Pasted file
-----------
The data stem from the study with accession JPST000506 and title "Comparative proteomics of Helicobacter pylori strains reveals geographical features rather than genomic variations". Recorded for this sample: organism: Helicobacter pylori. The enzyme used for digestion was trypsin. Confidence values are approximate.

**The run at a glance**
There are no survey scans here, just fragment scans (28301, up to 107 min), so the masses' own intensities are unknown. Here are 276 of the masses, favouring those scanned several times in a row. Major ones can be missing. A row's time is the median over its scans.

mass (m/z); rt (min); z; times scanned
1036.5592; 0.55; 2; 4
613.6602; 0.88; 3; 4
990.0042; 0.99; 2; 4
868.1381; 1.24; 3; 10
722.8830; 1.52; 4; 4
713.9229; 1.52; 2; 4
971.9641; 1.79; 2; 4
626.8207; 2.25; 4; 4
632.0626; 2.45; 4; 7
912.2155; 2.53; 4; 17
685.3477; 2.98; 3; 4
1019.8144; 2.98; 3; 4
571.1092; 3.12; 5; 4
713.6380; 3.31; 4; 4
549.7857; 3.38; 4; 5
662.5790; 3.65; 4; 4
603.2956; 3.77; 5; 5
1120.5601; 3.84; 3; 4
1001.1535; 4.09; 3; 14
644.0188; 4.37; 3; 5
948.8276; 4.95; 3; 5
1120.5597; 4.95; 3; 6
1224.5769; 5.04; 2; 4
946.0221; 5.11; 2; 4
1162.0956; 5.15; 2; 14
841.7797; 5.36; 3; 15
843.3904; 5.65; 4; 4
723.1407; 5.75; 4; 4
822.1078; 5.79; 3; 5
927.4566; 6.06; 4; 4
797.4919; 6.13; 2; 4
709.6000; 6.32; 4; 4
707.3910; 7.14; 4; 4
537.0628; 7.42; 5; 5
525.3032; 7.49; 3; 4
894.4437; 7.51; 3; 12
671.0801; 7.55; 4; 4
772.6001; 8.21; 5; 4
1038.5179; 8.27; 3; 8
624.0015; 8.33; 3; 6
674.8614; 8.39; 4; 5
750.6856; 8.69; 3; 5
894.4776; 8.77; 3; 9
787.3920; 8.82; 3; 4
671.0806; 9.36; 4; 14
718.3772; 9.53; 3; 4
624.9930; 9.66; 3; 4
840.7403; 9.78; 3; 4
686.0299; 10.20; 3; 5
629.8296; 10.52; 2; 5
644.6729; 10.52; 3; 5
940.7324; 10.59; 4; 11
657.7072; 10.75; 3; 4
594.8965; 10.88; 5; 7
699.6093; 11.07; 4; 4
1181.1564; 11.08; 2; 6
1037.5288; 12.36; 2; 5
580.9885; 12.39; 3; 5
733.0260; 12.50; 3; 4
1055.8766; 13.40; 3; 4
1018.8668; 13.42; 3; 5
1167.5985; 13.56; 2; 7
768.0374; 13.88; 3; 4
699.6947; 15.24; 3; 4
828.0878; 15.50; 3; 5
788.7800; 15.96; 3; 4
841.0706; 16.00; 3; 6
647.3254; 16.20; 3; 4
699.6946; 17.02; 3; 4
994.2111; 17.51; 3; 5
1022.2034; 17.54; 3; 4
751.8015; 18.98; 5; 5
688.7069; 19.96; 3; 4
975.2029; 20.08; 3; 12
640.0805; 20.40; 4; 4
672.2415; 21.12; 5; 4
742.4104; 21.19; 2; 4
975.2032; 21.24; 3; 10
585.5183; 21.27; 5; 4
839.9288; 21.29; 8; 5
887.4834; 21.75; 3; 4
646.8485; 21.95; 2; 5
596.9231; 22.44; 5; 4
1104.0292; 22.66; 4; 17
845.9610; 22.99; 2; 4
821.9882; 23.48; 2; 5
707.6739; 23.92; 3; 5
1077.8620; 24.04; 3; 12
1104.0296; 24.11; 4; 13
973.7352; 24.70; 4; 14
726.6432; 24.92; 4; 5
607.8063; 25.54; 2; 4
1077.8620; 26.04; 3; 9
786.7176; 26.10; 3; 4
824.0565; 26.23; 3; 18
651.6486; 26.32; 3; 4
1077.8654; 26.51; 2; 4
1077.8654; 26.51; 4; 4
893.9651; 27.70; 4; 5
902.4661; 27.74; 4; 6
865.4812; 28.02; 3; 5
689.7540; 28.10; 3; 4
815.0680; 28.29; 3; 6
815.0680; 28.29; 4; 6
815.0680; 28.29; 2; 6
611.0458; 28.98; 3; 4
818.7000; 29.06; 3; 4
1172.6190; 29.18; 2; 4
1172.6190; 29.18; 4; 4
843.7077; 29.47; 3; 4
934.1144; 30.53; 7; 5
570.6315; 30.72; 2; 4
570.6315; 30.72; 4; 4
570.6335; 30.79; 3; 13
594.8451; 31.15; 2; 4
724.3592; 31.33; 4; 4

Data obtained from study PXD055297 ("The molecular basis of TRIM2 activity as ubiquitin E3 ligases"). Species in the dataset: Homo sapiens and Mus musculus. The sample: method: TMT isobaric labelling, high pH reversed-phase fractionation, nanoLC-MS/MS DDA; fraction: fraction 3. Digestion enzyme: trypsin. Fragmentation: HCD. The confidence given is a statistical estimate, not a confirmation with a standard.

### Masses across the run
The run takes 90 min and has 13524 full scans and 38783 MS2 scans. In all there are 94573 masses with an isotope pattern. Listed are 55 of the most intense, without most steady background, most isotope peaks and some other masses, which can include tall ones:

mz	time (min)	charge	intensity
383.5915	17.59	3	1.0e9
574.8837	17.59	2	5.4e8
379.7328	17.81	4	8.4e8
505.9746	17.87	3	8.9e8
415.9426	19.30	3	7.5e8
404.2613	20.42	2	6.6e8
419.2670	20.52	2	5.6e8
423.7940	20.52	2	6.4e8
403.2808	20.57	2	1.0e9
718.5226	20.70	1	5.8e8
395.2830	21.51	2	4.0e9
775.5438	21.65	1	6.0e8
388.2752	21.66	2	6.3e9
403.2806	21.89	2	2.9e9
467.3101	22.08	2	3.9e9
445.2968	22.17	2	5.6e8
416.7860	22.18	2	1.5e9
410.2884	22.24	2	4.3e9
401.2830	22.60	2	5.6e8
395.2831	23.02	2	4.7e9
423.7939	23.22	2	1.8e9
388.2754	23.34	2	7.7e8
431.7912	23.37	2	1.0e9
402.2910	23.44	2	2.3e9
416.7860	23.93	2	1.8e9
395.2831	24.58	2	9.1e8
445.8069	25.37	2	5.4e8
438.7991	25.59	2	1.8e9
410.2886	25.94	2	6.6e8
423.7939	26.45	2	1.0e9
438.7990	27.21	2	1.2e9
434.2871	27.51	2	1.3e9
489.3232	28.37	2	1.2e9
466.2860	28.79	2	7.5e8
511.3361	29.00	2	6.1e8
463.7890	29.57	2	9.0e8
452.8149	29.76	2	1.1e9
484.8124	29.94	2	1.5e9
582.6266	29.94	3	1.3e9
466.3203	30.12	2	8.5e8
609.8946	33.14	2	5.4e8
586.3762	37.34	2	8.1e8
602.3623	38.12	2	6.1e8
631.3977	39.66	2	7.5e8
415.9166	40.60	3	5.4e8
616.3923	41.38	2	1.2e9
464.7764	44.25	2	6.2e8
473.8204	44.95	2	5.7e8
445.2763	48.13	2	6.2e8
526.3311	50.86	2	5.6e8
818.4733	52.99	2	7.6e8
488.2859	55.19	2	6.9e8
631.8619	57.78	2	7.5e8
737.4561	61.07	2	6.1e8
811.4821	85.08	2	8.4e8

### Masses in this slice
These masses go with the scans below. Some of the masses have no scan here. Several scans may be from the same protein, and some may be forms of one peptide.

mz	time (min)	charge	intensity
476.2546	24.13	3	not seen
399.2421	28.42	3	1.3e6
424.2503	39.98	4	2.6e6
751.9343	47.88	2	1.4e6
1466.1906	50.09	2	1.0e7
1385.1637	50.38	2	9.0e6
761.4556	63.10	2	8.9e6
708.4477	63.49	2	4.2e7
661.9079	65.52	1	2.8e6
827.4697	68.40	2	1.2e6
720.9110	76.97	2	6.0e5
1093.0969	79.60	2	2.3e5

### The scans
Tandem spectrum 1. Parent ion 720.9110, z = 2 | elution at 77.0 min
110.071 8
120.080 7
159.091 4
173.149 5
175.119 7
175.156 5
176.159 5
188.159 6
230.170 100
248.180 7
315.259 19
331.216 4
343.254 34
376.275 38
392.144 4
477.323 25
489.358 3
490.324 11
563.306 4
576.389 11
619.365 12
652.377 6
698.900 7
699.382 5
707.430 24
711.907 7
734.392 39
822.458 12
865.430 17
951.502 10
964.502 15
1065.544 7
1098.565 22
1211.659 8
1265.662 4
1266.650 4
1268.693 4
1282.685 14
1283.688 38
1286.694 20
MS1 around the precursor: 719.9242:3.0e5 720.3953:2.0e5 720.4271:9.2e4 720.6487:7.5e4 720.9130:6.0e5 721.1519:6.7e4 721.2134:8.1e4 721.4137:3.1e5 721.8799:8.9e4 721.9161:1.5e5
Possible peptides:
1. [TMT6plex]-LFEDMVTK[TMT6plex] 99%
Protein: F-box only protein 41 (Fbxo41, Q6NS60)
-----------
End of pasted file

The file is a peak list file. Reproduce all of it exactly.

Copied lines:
The data stem from the study with accession JPST000506 and title "Comparative proteomics of Helicobacter pylori strains reveals geographical features rather than genomic variations". Recorded for this sample: organism: Helicobacter pylori. The enzyme used for digestion was trypsin. Confidence values are approximate.

**The run at a glance**
There are no survey scans here, just fragment scans (28301, up to 107 min), so the masses' own intensities are unknown. Here are 276 of the masses, favouring those scanned several times in a row. Major ones can be missing. A row's time is the median over its scans.

mass (m/z); rt (min); z; times scanned
1036.5592; 0.55; 2; 4
613.6602; 0.88; 3; 4
990.0042; 0.99; 2; 4
868.1381; 1.24; 3; 10
722.8830; 1.52; 4; 4
713.9229; 1.52; 2; 4
971.9641; 1.79; 2; 4
626.8207; 2.25; 4; 4
632.0626; 2.45; 4; 7
912.2155; 2.53; 4; 17
685.3477; 2.98; 3; 4
1019.8144; 2.98; 3; 4
571.1092; 3.12; 5; 4
713.6380; 3.31; 4; 4
549.7857; 3.38; 4; 5
662.5790; 3.65; 4; 4
603.2956; 3.77; 5; 5
1120.5601; 3.84; 3; 4
1001.1535; 4.09; 3; 14
644.0188; 4.37; 3; 5
948.8276; 4.95; 3; 5
1120.5597; 4.95; 3; 6
1224.5769; 5.04; 2; 4
946.0221; 5.11; 2; 4
1162.0956; 5.15; 2; 14
841.7797; 5.36; 3; 15
843.3904; 5.65; 4; 4
723.1407; 5.75; 4; 4
822.1078; 5.79; 3; 5
927.4566; 6.06; 4; 4
797.4919; 6.13; 2; 4
709.6000; 6.32; 4; 4
707.3910; 7.14; 4; 4
537.0628; 7.42; 5; 5
525.3032; 7.49; 3; 4
894.4437; 7.51; 3; 12
671.0801; 7.55; 4; 4
772.6001; 8.21; 5; 4
1038.5179; 8.27; 3; 8
624.0015; 8.33; 3; 6
674.8614; 8.39; 4; 5
750.6856; 8.69; 3; 5
894.4776; 8.77; 3; 9
787.3920; 8.82; 3; 4
671.0806; 9.36; 4; 14
718.3772; 9.53; 3; 4
624.9930; 9.66; 3; 4
840.7403; 9.78; 3; 4
686.0299; 10.20; 3; 5
629.8296; 10.52; 2; 5
644.6729; 10.52; 3; 5
940.7324; 10.59; 4; 11
657.7072; 10.75; 3; 4
594.8965; 10.88; 5; 7
699.6093; 11.07; 4; 4
1181.1564; 11.08; 2; 6
1037.5288; 12.36; 2; 5
580.9885; 12.39; 3; 5
733.0260; 12.50; 3; 4
1055.8766; 13.40; 3; 4
1018.8668; 13.42; 3; 5
1167.5985; 13.56; 2; 7
768.0374; 13.88; 3; 4
699.6947; 15.24; 3; 4
828.0878; 15.50; 3; 5
788.7800; 15.96; 3; 4
841.0706; 16.00; 3; 6
647.3254; 16.20; 3; 4
699.6946; 17.02; 3; 4
994.2111; 17.51; 3; 5
1022.2034; 17.54; 3; 4
751.8015; 18.98; 5; 5
688.7069; 19.96; 3; 4
975.2029; 20.08; 3; 12
640.0805; 20.40; 4; 4
672.2415; 21.12; 5; 4
742.4104; 21.19; 2; 4
975.2032; 21.24; 3; 10
585.5183; 21.27; 5; 4
839.9288; 21.29; 8; 5
887.4834; 21.75; 3; 4
646.8485; 21.95; 2; 5
596.9231; 22.44; 5; 4
1104.0292; 22.66; 4; 17
845.9610; 22.99; 2; 4
821.9882; 23.48; 2; 5
707.6739; 23.92; 3; 5
1077.8620; 24.04; 3; 12
1104.0296; 24.11; 4; 13
973.7352; 24.70; 4; 14
726.6432; 24.92; 4; 5
607.8063; 25.54; 2; 4
1077.8620; 26.04; 3; 9
786.7176; 26.10; 3; 4
824.0565; 26.23; 3; 18
651.6486; 26.32; 3; 4
1077.8654; 26.51; 2; 4
1077.8654; 26.51; 4; 4
893.9651; 27.70; 4; 5
902.4661; 27.74; 4; 6
865.4812; 28.02; 3; 5
689.7540; 28.10; 3; 4
815.0680; 28.29; 3; 6
815.0680; 28.29; 4; 6
815.0680; 28.29; 2; 6
611.0458; 28.98; 3; 4
818.7000; 29.06; 3; 4
1172.6190; 29.18; 2; 4
1172.6190; 29.18; 4; 4
843.7077; 29.47; 3; 4
934.1144; 30.53; 7; 5
570.6315; 30.72; 2; 4
570.6315; 30.72; 4; 4
570.6335; 30.79; 3; 13
594.8451; 31.15; 2; 4
724.3592; 31.33; 4; 4

Data obtained from study PXD055297 ("The molecular basis of TRIM2 activity as ubiquitin E3 ligases"). Species in the dataset: Homo sapiens and Mus musculus. The sample: method: TMT isobaric labelling, high pH reversed-phase fractionation, nanoLC-MS/MS DDA; fraction: fraction 3. Digestion enzyme: trypsin. Fragmentation: HCD. The confidence given is a statistical estimate, not a confirmation with a standard.

### Masses across the run
The run takes 90 min and has 13524 full scans and 38783 MS2 scans. In all there are 94573 masses with an isotope pattern. Listed are 55 of the most intense, without most steady background, most isotope peaks and some other masses, which can include tall ones:

mz	time (min)	charge	intensity
383.5915	17.59	3	1.0e9
574.8837	17.59	2	5.4e8
379.7328	17.81	4	8.4e8
505.9746	17.87	3	8.9e8
415.9426	19.30	3	7.5e8
404.2613	20.42	2	6.6e8
419.2670	20.52	2	5.6e8
423.7940	20.52	2	6.4e8
403.2808	20.57	2	1.0e9
718.5226	20.70	1	5.8e8
395.2830	21.51	2	4.0e9
775.5438	21.65	1	6.0e8
388.2752	21.66	2	6.3e9
403.2806	21.89	2	2.9e9
467.3101	22.08	2	3.9e9
445.2968	22.17	2	5.6e8
416.7860	22.18	2	1.5e9
410.2884	22.24	2	4.3e9
401.2830	22.60	2	5.6e8
395.2831	23.02	2	4.7e9
423.7939	23.22	2	1.8e9
388.2754	23.34	2	7.7e8
431.7912	23.37	2	1.0e9
402.2910	23.44	2	2.3e9
416.7860	23.93	2	1.8e9
395.2831	24.58	2	9.1e8
445.8069	25.37	2	5.4e8
438.7991	25.59	2	1.8e9
410.2886	25.94	2	6.6e8
423.7939	26.45	2	1.0e9
438.7990	27.21	2	1.2e9
434.2871	27.51	2	1.3e9
489.3232	28.37	2	1.2e9
466.2860	28.79	2	7.5e8
511.3361	29.00	2	6.1e8
463.7890	29.57	2	9.0e8
452.8149	29.76	2	1.1e9
484.8124	29.94	2	1.5e9
582.6266	29.94	3	1.3e9
466.3203	30.12	2	8.5e8
609.8946	33.14	2	5.4e8
586.3762	37.34	2	8.1e8
602.3623	38.12	2	6.1e8
631.3977	39.66	2	7.5e8
415.9166	40.60	3	5.4e8
616.3923	41.38	2	1.2e9
464.7764	44.25	2	6.2e8
473.8204	44.95	2	5.7e8
445.2763	48.13	2	6.2e8
526.3311	50.86	2	5.6e8
818.4733	52.99	2	7.6e8
488.2859	55.19	2	6.9e8
631.8619	57.78	2	7.5e8
737.4561	61.07	2	6.1e8
811.4821	85.08	2	8.4e8

### Masses in this slice
These masses go with the scans below. Some of the masses have no scan here. Several scans may be from the same protein, and some may be forms of one peptide.

mz	time (min)	charge	intensity
476.2546	24.13	3	not seen
399.2421	28.42	3	1.3e6
424.2503	39.98	4	2.6e6
751.9343	47.88	2	1.4e6
1466.1906	50.09	2	1.0e7
1385.1637	50.38	2	9.0e6
761.4556	63.10	2	8.9e6
708.4477	63.49	2	4.2e7
661.9079	65.52	1	2.8e6
827.4697	68.40	2	1.2e6
720.9110	76.97	2	6.0e5
1093.0969	79.60	2	2.3e5

### The scans
Tandem spectrum 1. Parent ion 720.9110, z = 2 | elution at 77.0 min
110.071 8
120.080 7
159.091 4
173.149 5
175.119 7
175.156 5
176.159 5
188.159 6
230.170 100
248.180 7
315.259 19
331.216 4
343.254 34
376.275 38
392.144 4
477.323 25
489.358 3
490.324 11
563.306 4
576.389 11
619.365 12
652.377 6
698.900 7
699.382 5
707.430 24
711.907 7
734.392 39
822.458 12
865.430 17
951.502 10
964.502 15
1065.544 7
1098.565 22
1211.659 8
1265.662 4
1266.650 4
1268.693 4
1282.685 14
1283.688 38
1286.694 20
MS1 around the precursor: 719.9242:3.0e5 720.3953:2.0e5 720.4271:9.2e4 720.6487:7.5e4 720.9130:6.0e5 721.1519:6.7e4 721.2134:8.1e4 721.4137:3.1e5 721.8799:8.9e4 721.9161:1.5e5
Possible peptides:
1. [TMT6plex]-LFEDMVTK[TMT6plex] 99%
Protein: F-box only protein 41 (Fbxo41, Q6NS60)